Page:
Overpaid and under-trained government teachers must be put through non-government teacher training programmes, complete with assessment and grading that should count towards their government promotions. This should be done in collaboration with a private teacher training institute so that government employees are not involved in the assessment process and its integrity is ensured. Teachers who do well during these training sessions should be rewarded and those who display a lack of interest or don’t score well on the assessment should be penalised. At its heart, this training must involve very basic motivation on the vital role teachers play in the lives of children, their importance in society and their desperate need for the future of the country. It should also include presentation of data on the ruin these teachers have caused so as to generate awareness of the scale of the problem.
Then, the school syllabus must be made fair, balanced and relevant to modern-day society. Additionally, teachers must be trained to include civic sense, tolerance and awareness of world news in classroom dialogue. Students should be engaged in activities revolving around these topics that require them to conduct research and prepare presentations via creative methods such as play performances, group activities and mobile phone videos. All this will help create confident and expressive minds.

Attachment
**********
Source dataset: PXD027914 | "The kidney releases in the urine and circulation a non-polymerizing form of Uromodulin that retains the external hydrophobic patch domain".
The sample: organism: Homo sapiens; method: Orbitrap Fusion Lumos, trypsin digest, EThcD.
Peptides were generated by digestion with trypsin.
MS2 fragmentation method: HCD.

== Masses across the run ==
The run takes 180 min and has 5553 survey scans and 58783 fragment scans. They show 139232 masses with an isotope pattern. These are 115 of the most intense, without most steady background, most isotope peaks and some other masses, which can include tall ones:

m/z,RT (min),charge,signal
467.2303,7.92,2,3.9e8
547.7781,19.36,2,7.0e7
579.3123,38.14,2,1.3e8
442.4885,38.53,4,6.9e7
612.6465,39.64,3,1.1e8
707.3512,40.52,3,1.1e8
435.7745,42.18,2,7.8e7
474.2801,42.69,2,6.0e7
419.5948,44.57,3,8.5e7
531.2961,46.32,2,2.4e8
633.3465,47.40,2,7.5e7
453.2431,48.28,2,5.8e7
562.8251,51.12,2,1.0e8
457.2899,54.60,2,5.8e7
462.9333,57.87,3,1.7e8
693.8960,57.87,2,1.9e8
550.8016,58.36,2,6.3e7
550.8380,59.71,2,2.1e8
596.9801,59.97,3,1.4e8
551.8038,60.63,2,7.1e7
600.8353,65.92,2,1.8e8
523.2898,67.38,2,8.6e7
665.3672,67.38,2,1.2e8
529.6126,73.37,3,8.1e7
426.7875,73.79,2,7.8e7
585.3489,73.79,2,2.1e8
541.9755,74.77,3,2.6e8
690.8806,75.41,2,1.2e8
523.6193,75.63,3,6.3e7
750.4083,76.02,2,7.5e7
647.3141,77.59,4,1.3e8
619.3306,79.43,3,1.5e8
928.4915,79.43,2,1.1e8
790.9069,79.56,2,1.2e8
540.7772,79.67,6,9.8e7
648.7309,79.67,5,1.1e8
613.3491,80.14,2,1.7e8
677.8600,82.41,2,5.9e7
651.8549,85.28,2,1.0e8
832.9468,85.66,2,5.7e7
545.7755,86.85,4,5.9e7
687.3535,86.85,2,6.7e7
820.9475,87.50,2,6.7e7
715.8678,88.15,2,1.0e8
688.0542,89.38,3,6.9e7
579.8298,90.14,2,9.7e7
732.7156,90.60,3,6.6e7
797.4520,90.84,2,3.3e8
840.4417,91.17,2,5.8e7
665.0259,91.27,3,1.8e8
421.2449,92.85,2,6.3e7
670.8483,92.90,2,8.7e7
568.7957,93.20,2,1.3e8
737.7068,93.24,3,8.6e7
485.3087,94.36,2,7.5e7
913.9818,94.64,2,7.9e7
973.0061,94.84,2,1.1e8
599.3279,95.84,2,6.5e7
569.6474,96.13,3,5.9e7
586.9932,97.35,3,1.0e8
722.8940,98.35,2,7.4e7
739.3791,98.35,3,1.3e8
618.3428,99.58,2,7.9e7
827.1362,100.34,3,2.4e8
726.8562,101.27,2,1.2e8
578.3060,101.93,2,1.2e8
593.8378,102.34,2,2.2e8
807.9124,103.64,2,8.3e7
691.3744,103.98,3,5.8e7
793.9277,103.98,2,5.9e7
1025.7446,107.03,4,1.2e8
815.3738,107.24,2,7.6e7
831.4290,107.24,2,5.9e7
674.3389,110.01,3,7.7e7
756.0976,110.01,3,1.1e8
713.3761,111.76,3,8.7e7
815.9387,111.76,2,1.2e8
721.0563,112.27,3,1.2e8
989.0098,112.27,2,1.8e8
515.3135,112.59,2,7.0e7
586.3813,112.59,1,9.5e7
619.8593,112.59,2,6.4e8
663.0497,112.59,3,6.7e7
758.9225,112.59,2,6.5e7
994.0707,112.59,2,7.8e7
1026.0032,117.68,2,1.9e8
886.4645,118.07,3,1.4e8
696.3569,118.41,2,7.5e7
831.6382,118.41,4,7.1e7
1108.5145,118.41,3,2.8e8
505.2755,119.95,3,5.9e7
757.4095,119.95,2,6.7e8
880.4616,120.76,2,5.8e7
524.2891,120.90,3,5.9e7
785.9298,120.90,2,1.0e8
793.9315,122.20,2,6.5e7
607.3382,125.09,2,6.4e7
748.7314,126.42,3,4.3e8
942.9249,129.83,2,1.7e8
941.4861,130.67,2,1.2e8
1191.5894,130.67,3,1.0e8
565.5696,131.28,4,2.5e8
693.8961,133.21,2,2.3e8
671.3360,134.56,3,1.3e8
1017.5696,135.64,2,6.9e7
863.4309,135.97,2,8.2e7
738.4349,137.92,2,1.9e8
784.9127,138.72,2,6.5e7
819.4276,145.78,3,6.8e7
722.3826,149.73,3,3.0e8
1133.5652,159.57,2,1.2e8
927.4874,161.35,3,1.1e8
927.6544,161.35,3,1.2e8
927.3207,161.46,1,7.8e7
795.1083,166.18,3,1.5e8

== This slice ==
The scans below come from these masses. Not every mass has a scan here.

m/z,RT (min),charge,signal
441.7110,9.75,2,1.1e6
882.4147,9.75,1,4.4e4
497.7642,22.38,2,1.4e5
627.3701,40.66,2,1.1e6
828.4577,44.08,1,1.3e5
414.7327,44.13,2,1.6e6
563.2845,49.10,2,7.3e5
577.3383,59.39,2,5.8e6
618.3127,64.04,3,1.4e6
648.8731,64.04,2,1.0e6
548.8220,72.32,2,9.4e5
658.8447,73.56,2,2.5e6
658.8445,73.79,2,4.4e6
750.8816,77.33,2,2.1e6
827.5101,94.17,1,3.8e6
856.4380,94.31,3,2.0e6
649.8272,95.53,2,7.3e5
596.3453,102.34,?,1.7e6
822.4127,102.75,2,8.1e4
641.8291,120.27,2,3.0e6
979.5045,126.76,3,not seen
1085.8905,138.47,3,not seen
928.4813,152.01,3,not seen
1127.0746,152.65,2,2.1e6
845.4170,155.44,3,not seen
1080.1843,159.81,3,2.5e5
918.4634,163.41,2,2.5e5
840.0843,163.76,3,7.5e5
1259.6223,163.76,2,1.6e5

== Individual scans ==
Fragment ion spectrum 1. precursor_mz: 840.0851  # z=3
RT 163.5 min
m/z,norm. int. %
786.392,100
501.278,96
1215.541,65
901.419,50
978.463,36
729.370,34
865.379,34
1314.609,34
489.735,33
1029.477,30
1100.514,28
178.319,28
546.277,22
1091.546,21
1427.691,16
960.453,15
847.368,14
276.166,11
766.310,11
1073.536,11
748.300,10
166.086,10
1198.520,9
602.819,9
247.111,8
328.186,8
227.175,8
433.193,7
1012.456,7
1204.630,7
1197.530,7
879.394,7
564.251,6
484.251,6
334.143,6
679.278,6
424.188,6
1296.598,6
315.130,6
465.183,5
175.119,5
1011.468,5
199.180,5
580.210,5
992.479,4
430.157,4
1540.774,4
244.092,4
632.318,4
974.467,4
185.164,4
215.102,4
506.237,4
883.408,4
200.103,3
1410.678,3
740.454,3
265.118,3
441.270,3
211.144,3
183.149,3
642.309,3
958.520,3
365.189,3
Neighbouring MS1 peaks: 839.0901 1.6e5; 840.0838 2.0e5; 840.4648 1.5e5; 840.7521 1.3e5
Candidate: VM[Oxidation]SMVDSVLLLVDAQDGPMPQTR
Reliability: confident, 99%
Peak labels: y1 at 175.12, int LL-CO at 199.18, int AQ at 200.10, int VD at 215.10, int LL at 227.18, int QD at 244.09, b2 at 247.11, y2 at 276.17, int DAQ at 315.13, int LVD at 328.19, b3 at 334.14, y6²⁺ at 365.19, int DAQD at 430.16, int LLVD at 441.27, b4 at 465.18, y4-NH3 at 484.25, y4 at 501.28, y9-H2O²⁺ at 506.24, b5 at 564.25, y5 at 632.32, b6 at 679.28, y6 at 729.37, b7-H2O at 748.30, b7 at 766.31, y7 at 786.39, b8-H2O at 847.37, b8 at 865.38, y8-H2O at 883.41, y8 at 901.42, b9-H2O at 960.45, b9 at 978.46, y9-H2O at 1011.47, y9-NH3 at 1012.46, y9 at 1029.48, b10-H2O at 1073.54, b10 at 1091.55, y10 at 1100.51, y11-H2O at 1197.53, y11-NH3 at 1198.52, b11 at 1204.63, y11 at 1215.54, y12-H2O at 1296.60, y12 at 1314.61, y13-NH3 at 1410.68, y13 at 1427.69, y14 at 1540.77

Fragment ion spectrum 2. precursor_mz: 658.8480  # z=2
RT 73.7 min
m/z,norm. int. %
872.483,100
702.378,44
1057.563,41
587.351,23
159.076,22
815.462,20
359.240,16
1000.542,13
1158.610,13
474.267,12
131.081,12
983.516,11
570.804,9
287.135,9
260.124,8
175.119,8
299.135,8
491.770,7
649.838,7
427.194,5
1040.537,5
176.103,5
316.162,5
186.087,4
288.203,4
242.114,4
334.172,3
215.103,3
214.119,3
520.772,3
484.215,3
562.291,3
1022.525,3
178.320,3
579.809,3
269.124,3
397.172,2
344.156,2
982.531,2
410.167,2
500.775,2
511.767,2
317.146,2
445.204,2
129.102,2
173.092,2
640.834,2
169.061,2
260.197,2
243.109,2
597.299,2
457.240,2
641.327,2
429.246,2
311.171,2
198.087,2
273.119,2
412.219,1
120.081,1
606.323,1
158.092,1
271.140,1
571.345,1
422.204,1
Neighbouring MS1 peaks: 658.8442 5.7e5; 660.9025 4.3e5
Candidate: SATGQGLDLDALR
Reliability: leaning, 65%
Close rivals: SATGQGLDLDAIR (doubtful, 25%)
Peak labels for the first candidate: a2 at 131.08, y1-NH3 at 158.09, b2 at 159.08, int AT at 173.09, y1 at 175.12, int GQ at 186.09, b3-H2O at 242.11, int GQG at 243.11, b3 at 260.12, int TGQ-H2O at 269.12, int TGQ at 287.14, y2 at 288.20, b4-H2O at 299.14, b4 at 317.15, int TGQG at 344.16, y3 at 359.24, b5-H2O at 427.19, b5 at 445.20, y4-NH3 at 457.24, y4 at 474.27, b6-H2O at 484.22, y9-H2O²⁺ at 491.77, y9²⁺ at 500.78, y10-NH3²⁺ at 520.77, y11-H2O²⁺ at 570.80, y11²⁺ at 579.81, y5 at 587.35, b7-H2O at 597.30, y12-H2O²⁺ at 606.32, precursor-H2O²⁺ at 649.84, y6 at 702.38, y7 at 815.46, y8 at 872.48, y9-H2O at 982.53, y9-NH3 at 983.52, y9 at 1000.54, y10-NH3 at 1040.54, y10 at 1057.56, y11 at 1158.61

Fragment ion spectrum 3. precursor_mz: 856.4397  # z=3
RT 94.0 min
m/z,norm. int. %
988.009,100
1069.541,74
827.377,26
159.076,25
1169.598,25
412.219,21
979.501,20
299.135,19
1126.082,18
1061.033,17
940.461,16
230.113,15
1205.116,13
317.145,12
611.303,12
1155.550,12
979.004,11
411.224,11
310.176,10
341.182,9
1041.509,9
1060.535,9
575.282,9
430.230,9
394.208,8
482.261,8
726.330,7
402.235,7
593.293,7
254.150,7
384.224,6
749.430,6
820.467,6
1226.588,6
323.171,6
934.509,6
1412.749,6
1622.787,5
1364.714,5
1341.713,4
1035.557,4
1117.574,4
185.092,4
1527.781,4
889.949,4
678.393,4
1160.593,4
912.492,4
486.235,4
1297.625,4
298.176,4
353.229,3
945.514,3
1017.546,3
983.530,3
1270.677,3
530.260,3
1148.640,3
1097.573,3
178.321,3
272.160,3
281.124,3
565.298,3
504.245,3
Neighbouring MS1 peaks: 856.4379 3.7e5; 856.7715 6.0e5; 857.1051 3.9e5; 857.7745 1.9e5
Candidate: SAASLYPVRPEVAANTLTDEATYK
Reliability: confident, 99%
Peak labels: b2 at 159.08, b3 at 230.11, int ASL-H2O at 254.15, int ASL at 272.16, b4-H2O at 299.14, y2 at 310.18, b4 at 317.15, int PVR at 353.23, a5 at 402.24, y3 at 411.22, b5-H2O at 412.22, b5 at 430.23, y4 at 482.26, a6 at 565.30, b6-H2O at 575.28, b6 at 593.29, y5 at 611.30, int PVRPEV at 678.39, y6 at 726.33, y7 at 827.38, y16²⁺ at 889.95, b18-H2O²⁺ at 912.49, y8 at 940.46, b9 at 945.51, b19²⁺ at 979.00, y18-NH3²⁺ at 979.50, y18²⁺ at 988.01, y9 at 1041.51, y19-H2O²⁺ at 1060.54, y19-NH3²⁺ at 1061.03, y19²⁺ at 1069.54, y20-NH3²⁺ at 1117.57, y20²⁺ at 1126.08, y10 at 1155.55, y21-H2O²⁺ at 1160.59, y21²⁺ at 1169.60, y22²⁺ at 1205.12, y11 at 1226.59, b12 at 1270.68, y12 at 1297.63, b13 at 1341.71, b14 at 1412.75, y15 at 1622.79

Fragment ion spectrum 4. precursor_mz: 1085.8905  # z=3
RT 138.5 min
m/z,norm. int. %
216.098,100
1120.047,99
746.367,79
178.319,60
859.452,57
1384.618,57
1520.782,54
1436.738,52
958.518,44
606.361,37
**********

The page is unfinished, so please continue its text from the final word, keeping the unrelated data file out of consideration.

Third, school principals are often judged by their district education officials on how many students pass or score well and in the complete absence of integrity, they resort to facilitating cheating in exams and giving everyone a passing grade regardless of what the student’s level of learning is. This pressure should be taken off principals who should instead be judged by spot checks district officials make to test students’ learning. Additionally, students should be taught the value of integrity and how it will serve them to be honest, honourable and self-regulating. Batches upon batches of students are being created who have not been ingrained with very basic values of uprightness and morality. The sole aspiration they’re being pumped with, from home and from society, is to secure a government job because it pays well, is secure and doesn’t require hard work. Once these students who have spent their lives cheating through exams enter government jobs, the ruin is simply perpetuated.
Lastly, communities must become involved in the running of government schools in their areas. If parents and members of the community start taking an interest in the school environment, how much children are learning and how they’re turning out, principals and teachers will automatically come under the pressure to perform. Positive and constructive engagement on the part of the community along with participation and contribution in terms of helping with student activities and sharing knowledge in classroom sessions is a simple and easy way to generate immediate improvement. And the role of the community as watchdog, caretaker and owner is a powerful and irreplaceable force.
Published in The Express Tribune, October 24th, 2015.